Will Glazers sell for £1bn

Discussion in 'Manchester United' started by 433tom, Sep 2, 2007.

  1. Vermont Red

    Vermont Red Member

    Jun 10, 2003
    Brooklyn
    Club:
    Manchester United FC
    Nat'l Team:
    United States
    I don't know that the data for that list is released by the team. The three revenue streams are TV, matchday and commercial. The TV figures are public as are most of the commercial streams (kit sponsorship, shirt sponsor, etc.). The matchday revenue can be estimated based on the size of the ground and so on. I'm not sure how much United really contributes to that stuff.
     
  2. Motterman

    Motterman Member

    Jul 8, 2002
    Orlando, FL
    Club:
    Manchester United FC
    Nat'l Team:
    United States
  3. 433tom

    433tom New Member

    Jun 16, 2006
    A bit biased I would say. And as soon as he mentioned Rossi (and the black helicopters started hovering), it lost all credibility for me. I knew Rossi was either going to be in a starting rotation this season or gone before he played his final match at Parma. In an interview in Italy, he was specifically asked if he would be at United next season, and he said that after starting for Parma, he did not want to go back to England to sit on the bench. As far as his future at United. He said he would have to wait and see until he talked with Sir Alex.

    And this is same player who a month before his loan to Parma told the press that the style of play in in Serie A appealed to him. To me that was the first salvo at SAF, saying either play me or let me move on.

    Realistcally, Rossi's not stupid. He was never going to first choice at his preferred position with a 21 year old Rooney in the way.
     
  4. Mac_Howard

    Mac_Howard New Member

    Mar 5, 2002
    Mandurah, Perth, WA
    Like all conspiracy theories there's a certain logic to it but the evidence is a bit thin on the ground and the interpretation stretched to breaking point. Other explanations for the four reasons he gives:

    1) the loan was restructured only 12 months or so ago. There's no reason to believe it would be restructured again now.

    2) Rossi was always going to go once Tevez, Anderson and Nani were coming to OT.

    3) Tevez was bought because he was as good a striker as was available in this past transfer window. That he could be had on loan would no doubt be appealing but there's no reason to suggest that was the only reason for his purchase. He was too good a player to let go.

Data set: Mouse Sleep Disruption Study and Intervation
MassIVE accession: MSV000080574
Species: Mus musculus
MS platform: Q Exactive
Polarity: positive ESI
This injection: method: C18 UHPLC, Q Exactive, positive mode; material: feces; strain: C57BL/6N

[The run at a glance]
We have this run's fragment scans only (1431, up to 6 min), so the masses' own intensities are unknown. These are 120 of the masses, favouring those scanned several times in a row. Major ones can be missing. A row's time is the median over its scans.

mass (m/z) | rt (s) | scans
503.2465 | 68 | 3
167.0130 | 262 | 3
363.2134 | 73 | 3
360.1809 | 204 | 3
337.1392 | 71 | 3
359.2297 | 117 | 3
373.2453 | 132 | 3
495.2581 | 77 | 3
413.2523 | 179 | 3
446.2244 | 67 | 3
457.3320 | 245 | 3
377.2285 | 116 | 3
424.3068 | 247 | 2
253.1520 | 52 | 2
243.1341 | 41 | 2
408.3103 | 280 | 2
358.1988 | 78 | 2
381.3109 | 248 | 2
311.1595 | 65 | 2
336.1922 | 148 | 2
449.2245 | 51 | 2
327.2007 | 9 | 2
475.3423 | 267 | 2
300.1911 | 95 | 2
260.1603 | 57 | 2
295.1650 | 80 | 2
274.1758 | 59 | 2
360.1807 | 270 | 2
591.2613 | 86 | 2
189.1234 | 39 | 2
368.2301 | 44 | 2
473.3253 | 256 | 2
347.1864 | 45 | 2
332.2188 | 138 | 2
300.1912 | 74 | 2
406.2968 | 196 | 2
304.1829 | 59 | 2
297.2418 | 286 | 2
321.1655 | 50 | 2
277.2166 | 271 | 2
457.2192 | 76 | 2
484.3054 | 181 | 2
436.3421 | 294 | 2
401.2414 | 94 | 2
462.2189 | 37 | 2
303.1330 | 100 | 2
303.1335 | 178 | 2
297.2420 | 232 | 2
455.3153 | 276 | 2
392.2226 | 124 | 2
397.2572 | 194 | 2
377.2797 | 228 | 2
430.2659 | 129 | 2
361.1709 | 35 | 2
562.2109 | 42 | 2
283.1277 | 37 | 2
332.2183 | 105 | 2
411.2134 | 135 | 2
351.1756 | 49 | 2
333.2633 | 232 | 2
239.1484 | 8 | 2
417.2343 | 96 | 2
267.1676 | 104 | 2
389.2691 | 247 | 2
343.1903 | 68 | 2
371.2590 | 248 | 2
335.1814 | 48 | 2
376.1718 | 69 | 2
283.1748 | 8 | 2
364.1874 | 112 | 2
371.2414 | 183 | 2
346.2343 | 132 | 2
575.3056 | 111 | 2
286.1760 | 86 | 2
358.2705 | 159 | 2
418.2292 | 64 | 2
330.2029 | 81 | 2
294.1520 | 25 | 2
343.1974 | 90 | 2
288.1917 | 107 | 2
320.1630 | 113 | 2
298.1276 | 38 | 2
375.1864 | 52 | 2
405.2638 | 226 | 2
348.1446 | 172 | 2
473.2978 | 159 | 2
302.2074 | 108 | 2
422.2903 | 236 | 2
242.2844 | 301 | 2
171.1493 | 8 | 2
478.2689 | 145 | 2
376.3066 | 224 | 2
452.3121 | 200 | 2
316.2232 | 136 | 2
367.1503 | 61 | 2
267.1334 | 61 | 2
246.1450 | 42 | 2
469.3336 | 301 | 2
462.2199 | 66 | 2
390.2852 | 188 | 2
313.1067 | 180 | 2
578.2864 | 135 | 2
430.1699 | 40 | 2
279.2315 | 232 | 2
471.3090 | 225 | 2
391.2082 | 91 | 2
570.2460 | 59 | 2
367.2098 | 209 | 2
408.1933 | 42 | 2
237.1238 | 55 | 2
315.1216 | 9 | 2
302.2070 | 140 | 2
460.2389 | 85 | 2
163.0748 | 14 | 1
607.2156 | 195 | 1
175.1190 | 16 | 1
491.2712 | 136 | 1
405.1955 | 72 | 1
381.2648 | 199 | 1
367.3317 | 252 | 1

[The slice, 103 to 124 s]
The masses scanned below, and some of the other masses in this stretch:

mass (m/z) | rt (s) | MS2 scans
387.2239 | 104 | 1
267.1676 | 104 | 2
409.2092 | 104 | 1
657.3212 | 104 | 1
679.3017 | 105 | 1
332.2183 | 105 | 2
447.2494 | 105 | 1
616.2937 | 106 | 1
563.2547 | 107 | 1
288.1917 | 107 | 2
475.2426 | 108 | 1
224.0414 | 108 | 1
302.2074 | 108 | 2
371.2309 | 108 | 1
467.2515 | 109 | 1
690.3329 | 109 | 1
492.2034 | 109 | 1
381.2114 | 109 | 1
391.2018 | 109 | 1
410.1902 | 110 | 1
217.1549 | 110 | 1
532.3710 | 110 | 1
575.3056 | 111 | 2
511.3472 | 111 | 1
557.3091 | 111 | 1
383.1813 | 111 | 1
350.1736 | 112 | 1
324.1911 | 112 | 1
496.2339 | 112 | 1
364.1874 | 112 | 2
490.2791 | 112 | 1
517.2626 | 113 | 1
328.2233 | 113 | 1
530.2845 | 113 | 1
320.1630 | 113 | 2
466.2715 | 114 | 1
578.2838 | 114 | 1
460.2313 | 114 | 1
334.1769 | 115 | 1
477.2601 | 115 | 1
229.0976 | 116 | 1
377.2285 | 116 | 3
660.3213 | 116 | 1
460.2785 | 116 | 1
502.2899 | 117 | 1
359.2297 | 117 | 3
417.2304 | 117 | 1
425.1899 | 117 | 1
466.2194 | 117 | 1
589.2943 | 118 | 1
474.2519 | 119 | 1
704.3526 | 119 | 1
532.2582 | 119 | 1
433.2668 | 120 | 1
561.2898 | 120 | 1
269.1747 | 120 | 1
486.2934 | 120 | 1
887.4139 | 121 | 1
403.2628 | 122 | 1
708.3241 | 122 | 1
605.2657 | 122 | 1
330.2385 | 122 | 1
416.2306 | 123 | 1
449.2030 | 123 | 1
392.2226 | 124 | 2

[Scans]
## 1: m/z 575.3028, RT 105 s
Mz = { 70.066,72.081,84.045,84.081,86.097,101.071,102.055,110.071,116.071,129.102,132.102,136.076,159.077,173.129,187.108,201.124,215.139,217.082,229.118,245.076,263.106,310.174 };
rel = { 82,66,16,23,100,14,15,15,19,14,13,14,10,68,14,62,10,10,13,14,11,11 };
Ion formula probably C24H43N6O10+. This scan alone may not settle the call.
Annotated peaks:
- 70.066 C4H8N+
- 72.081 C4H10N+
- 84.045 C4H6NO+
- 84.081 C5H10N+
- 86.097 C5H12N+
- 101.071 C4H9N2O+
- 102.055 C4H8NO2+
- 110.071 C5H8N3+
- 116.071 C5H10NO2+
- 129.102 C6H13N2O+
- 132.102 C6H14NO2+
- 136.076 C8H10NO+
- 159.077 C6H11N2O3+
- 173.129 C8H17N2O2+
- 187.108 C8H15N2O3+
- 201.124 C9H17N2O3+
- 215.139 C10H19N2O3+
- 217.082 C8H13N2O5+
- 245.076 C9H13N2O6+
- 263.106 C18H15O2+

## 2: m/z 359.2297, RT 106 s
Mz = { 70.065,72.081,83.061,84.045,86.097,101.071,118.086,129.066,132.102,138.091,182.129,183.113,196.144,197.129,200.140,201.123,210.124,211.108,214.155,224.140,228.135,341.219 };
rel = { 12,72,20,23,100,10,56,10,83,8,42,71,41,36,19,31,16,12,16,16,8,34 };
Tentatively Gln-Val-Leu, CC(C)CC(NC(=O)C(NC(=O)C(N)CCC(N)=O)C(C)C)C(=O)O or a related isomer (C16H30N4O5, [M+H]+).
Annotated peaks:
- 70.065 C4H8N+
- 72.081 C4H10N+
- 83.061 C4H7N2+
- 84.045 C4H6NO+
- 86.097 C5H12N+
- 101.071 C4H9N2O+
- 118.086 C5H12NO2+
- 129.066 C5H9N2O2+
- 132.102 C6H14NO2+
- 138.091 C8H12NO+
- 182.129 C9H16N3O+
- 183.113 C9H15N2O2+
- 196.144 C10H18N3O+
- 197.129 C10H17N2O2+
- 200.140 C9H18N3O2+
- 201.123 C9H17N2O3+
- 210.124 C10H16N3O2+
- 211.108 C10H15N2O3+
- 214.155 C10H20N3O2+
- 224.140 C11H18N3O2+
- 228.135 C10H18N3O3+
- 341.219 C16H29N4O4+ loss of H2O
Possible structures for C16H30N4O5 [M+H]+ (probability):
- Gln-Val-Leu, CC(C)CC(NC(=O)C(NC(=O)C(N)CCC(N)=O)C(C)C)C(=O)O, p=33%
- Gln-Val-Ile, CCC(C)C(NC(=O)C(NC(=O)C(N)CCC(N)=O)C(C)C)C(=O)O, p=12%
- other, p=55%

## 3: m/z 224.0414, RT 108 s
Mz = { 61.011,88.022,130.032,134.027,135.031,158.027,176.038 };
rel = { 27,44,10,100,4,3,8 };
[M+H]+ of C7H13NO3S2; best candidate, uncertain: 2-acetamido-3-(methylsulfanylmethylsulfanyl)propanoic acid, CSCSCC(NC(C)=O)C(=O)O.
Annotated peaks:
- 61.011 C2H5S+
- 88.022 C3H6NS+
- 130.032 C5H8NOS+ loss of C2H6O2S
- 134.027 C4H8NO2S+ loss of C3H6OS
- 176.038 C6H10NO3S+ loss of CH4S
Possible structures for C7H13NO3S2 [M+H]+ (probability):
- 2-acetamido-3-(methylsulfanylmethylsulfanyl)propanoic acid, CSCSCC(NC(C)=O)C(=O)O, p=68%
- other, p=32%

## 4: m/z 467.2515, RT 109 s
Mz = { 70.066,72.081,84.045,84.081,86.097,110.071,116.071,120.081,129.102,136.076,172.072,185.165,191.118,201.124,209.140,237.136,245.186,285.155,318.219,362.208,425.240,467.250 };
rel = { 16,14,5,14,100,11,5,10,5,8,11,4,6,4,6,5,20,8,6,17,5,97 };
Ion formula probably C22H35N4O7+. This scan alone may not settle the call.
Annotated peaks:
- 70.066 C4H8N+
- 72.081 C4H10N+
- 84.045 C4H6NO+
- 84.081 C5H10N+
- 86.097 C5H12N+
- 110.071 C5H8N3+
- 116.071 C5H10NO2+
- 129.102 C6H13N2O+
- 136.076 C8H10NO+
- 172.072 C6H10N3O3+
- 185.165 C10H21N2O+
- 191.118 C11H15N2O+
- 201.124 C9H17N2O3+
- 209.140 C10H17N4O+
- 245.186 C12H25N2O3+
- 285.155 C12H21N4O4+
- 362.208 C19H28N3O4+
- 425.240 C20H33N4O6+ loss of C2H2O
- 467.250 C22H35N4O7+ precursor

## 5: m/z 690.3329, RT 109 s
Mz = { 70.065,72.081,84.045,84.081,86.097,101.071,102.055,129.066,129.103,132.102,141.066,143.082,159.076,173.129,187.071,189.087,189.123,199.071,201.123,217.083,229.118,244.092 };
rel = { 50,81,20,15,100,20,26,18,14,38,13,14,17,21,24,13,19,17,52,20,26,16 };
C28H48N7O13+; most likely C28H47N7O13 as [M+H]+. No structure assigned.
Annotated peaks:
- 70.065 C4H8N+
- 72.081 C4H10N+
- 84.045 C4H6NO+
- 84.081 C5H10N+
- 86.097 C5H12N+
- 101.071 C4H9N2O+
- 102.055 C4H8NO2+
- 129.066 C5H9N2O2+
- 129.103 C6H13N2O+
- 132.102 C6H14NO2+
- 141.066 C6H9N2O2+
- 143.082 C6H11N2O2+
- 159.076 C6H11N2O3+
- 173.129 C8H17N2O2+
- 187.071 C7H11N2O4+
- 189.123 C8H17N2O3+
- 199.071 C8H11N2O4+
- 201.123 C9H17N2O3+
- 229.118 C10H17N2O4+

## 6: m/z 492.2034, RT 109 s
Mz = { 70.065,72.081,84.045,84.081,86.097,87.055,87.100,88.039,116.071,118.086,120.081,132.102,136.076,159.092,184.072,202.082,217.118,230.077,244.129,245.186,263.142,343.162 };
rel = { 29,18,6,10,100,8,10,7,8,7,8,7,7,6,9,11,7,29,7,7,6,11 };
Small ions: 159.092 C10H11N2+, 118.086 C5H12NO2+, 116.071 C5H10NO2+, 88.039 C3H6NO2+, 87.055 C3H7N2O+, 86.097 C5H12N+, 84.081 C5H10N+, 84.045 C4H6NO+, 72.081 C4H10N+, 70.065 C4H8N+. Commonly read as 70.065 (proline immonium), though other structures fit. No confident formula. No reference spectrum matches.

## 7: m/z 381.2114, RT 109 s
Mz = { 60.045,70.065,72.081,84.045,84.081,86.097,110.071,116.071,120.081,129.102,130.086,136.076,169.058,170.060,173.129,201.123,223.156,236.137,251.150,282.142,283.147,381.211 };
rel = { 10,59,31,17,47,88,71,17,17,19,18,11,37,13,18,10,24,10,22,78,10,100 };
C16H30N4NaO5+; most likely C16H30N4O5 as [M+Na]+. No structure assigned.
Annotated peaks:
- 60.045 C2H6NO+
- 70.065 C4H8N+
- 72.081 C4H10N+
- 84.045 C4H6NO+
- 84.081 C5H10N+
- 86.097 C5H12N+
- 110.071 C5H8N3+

4) you don't need to speculate that Utd is being put in the showroom to explain the Glazers increasing ticket prices whether or not some at the club were against it. The Glazers will optimise profits.

    In the end his argument boils down to this: The Glazers have said Utd is not for sale, therefore it is. It begs the question "What would the Glazers have said if Utd truly wasn't for sale?" On his logic they would apparently have said "Yes, Utd are". Now that would have been newsworthy!

    The only thing to be said for this argument is that it suits his agenda ;)

    Let's get real:

    Did the Glazers buy Utd for footballing reasons? Did they hell! Did they buy Utd to make money? You can bet your life they did! Is Utd for sale? At the right price, of course it is! Is 1 billion pounds the right price? We haven't a clue - most people are just realising it wasn't the daft purchase they all claimed, the Glazers perhaps did know what they were doing after all and the financial journalists should stick to playing Monopoly.
     
  5. Achtung

    Achtung Member

    Jul 19, 2002
    Chicago
    Club:
    Manchester United FC
    Nat'l Team:
    United States
    I don't think most realistic people ever thought the Gl*zers were in it to lose money and be driven into bankruptcy along with the club.

    The question has always been whether their decisions, driven from a purely financial standpoint, would be compatible with the desires of the fans, namely to win trophies. So far, the answer is yes, in a time when the popularity and financial power of the English league continues to reach increasing heights. We're seeing a mini transfer boom all over the league amongst many teams, and also coming off of a great season on the field. It's been a good combination for the Gl*zers--some of it under their control, some not so much. Thus far, they've stuck to the most important dictum for an owner taking over a successful club--first do no harm (at least none that we can see for now).